The Tushita Palace in the ancient Lingyan Temple was destroyed in November last year, after months of rectifications ordered by the local authorities.
by Zhang Feng
According to some sources, the Lingyan Temple (translated as the Temple of the Spiritual Rocks), also known as Jile Temple (the Temple of Ultimate Happiness), in Hebei Province’s Shijiazhuang city was built in early Sui Dynasty (581-618). It was renovated during Ming (1369-1644) and Qing (1644-1911) dynasties. In November 2002, the Chinese government approved the temple as a religious activity venue.
The temple’s Tushita Palace was built in recent years in the style of traditional Tibetan Buddhist architecture, modeled after the Potala Palace in Tibet—the winter residence of the Dalai Lamas from 1649 to 1959 and a World Heritage Site since 1994. The temple became known as the “Little Potala Palace.”
Popular with believers and tourists alike, the Tushita Palace had endless streams of visitors, also from abroad. But amid the suppression of Tibetan Buddhism to prevent its spread, which intensified significantly across China after President Xi Jinping came to power, the palace was not spared.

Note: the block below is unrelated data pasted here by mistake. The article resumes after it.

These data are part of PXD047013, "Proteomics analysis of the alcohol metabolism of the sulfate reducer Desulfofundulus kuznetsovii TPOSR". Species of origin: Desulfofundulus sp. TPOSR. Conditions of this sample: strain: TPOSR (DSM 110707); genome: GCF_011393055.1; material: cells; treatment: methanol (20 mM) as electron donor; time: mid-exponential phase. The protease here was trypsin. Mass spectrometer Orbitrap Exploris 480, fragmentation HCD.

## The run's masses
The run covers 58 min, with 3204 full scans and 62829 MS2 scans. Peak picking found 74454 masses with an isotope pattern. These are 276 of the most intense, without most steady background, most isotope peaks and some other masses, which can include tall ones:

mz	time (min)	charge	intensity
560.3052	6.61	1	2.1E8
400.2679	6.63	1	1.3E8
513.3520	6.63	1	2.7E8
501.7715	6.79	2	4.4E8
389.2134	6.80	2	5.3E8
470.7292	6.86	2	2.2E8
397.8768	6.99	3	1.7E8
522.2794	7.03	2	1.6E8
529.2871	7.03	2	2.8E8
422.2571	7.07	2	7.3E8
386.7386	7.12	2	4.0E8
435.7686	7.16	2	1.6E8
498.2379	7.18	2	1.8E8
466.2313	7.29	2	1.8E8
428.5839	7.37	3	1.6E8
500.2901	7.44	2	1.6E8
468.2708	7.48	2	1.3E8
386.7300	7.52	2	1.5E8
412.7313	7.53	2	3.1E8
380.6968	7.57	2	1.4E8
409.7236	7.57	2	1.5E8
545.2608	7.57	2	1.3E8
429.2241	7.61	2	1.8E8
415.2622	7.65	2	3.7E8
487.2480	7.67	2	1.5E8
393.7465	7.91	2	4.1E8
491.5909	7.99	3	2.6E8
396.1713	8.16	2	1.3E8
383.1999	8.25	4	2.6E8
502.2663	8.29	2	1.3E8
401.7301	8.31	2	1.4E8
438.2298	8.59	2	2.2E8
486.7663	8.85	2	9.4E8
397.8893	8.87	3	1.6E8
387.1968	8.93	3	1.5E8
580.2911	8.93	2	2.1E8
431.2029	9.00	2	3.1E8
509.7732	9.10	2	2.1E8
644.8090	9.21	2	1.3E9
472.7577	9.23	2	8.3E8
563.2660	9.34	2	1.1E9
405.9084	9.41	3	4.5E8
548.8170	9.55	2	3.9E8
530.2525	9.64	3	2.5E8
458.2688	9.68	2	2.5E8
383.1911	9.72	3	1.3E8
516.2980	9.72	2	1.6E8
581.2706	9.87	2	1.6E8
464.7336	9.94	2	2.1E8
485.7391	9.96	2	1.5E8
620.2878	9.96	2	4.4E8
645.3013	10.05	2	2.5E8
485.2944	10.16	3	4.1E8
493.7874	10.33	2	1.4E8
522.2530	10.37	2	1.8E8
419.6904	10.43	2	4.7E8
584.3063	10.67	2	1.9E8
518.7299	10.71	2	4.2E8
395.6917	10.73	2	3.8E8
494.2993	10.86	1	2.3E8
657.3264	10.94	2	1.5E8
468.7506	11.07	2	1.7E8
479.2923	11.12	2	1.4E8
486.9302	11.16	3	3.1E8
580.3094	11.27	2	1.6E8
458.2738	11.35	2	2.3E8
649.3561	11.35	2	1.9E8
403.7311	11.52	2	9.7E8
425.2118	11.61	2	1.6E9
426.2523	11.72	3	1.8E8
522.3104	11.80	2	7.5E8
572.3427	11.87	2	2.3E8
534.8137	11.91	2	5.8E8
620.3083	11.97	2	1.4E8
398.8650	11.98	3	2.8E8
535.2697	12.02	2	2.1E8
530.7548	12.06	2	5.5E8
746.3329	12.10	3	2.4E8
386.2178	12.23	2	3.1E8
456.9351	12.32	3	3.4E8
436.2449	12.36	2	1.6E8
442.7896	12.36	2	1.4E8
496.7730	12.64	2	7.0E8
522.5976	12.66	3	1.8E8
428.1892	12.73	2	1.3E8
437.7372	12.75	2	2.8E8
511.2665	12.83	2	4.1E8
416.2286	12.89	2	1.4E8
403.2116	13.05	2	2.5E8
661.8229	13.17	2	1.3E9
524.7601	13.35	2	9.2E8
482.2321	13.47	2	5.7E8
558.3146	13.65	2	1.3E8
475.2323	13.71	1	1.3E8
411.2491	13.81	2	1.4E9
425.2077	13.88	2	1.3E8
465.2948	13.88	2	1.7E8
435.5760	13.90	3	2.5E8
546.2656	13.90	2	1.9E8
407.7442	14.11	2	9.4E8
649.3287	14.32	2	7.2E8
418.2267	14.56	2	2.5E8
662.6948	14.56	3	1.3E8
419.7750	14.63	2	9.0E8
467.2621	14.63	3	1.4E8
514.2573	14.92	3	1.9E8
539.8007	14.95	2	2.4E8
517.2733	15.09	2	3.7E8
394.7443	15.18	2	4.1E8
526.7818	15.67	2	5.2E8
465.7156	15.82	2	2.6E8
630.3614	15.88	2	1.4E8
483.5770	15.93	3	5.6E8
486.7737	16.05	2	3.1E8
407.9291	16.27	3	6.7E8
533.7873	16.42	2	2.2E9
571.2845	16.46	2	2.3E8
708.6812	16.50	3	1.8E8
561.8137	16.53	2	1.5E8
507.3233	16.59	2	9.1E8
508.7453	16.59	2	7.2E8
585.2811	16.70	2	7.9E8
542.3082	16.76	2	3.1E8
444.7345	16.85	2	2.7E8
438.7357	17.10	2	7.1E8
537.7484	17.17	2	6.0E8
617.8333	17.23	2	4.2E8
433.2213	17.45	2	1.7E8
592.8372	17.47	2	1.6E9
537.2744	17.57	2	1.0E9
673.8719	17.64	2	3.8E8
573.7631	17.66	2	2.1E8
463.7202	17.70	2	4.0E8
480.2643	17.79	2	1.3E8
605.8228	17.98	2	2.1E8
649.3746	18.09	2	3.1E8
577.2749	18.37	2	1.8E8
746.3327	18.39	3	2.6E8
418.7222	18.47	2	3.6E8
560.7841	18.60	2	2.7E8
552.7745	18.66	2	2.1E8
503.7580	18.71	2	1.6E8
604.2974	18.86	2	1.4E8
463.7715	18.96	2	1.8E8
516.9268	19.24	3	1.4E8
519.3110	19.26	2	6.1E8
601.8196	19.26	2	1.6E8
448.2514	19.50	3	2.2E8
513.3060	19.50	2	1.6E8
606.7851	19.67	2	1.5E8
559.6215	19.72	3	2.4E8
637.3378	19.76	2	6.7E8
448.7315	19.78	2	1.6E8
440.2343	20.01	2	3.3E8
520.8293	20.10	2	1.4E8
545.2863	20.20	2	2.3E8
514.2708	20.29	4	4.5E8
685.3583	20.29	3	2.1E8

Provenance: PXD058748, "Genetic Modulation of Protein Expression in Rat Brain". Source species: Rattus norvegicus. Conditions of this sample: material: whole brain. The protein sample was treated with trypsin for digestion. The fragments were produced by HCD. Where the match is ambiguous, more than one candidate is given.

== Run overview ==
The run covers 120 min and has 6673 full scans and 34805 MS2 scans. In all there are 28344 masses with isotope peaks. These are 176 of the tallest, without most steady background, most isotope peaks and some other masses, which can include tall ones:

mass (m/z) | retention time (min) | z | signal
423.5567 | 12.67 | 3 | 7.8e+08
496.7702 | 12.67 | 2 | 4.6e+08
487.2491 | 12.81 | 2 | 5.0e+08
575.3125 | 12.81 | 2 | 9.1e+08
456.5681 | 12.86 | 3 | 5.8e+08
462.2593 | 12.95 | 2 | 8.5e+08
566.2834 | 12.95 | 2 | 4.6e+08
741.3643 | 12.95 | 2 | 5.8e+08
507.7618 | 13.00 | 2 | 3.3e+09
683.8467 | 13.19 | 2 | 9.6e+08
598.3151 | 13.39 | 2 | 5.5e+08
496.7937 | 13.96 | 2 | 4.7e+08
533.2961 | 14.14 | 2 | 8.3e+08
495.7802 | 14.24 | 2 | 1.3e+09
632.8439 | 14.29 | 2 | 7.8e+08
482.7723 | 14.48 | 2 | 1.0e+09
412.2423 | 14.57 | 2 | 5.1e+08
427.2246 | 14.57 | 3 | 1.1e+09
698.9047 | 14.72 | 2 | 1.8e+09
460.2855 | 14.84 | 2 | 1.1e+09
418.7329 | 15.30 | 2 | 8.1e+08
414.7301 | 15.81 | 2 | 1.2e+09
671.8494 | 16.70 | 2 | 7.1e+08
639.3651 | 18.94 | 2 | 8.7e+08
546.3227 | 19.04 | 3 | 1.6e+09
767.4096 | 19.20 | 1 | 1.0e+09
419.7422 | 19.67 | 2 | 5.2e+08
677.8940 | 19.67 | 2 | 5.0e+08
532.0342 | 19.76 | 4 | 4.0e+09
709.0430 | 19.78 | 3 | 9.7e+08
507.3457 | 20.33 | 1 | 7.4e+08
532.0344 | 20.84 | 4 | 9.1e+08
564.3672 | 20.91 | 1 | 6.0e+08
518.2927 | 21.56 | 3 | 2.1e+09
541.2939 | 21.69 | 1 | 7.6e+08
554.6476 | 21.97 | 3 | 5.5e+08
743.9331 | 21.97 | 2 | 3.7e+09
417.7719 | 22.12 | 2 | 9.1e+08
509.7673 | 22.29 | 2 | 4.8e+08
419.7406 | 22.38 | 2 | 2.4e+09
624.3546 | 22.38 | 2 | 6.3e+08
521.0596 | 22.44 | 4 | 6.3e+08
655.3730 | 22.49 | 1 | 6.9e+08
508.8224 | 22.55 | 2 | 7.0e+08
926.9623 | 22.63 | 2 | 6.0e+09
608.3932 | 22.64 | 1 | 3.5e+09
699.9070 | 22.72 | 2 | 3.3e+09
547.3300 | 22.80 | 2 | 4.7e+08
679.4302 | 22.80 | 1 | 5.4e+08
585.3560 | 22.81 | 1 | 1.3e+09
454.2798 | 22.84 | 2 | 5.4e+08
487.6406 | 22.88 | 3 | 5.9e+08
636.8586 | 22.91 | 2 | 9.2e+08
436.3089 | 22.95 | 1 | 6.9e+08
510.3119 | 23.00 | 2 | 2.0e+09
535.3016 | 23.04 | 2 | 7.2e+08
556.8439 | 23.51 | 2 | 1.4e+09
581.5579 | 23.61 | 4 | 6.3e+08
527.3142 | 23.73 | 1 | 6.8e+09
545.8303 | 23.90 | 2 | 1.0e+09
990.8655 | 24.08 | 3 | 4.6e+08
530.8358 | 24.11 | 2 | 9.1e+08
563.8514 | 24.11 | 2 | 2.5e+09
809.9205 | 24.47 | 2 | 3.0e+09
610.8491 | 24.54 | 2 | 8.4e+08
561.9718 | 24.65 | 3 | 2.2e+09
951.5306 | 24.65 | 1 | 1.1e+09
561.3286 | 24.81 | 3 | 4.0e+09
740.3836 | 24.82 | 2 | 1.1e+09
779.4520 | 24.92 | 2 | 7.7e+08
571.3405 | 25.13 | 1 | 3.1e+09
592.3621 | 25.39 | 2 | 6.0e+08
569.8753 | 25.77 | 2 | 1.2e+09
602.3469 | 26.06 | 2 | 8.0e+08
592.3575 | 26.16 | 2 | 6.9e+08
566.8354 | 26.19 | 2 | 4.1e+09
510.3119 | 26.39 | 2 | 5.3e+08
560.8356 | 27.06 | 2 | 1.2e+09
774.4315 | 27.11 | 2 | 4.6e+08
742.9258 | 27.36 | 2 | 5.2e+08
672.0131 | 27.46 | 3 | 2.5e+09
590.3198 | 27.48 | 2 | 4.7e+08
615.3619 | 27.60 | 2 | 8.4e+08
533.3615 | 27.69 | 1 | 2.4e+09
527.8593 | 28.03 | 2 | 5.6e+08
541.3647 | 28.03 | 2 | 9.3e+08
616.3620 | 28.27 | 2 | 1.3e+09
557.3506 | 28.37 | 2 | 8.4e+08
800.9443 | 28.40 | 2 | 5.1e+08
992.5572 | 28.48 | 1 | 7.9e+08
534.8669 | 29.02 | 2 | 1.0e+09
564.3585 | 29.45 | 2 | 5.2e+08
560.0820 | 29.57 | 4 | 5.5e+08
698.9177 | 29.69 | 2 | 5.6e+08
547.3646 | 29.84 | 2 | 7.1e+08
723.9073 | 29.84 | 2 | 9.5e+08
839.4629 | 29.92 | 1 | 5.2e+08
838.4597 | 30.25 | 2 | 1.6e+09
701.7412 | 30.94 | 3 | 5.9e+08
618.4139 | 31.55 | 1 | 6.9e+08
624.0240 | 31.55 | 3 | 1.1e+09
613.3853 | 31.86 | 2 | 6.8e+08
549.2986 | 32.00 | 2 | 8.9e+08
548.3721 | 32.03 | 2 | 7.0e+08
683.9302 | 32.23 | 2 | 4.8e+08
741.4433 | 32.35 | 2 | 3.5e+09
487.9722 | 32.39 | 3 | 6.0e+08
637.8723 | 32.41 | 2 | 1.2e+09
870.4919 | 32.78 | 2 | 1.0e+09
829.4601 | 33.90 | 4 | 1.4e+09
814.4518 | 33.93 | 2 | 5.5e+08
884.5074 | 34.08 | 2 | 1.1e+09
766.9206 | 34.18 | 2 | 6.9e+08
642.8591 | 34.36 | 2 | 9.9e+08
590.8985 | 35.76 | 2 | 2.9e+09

In June last year, the government ordered the removal of the palace’s traditional Tibetan trapezoidal false windows and instructed to paint white all walls in customary Tibetan Buddhist saffron color.
Other traditional Tibetan structures and symbols in the temple were also rectified. Four-corner eaves, traditional to Ming and Qing dynasties, were added to the Kalachakra Stupa, changing its appearance beyond recognition. The Tower of Success was covered with wooden planks almost entirely, and all statues in the temple were demolished or covered. Some buildings were marked with signs, “This building has been confiscated.”
Even after these changes, the authorities were not satisfied. In November, over 100 personnel were dispatched to demolish the Tushita Palace. According to a source, the entire project cost—400,000 RMB (about $ 58,000)—had to be covered by the temple.
“The government forced us to rectify the temple again and again,” a temple member said. “The Little Potala Palace had been painted three times to change its color. In the end, it was turned into a pile of ruins. It’s so distressing!”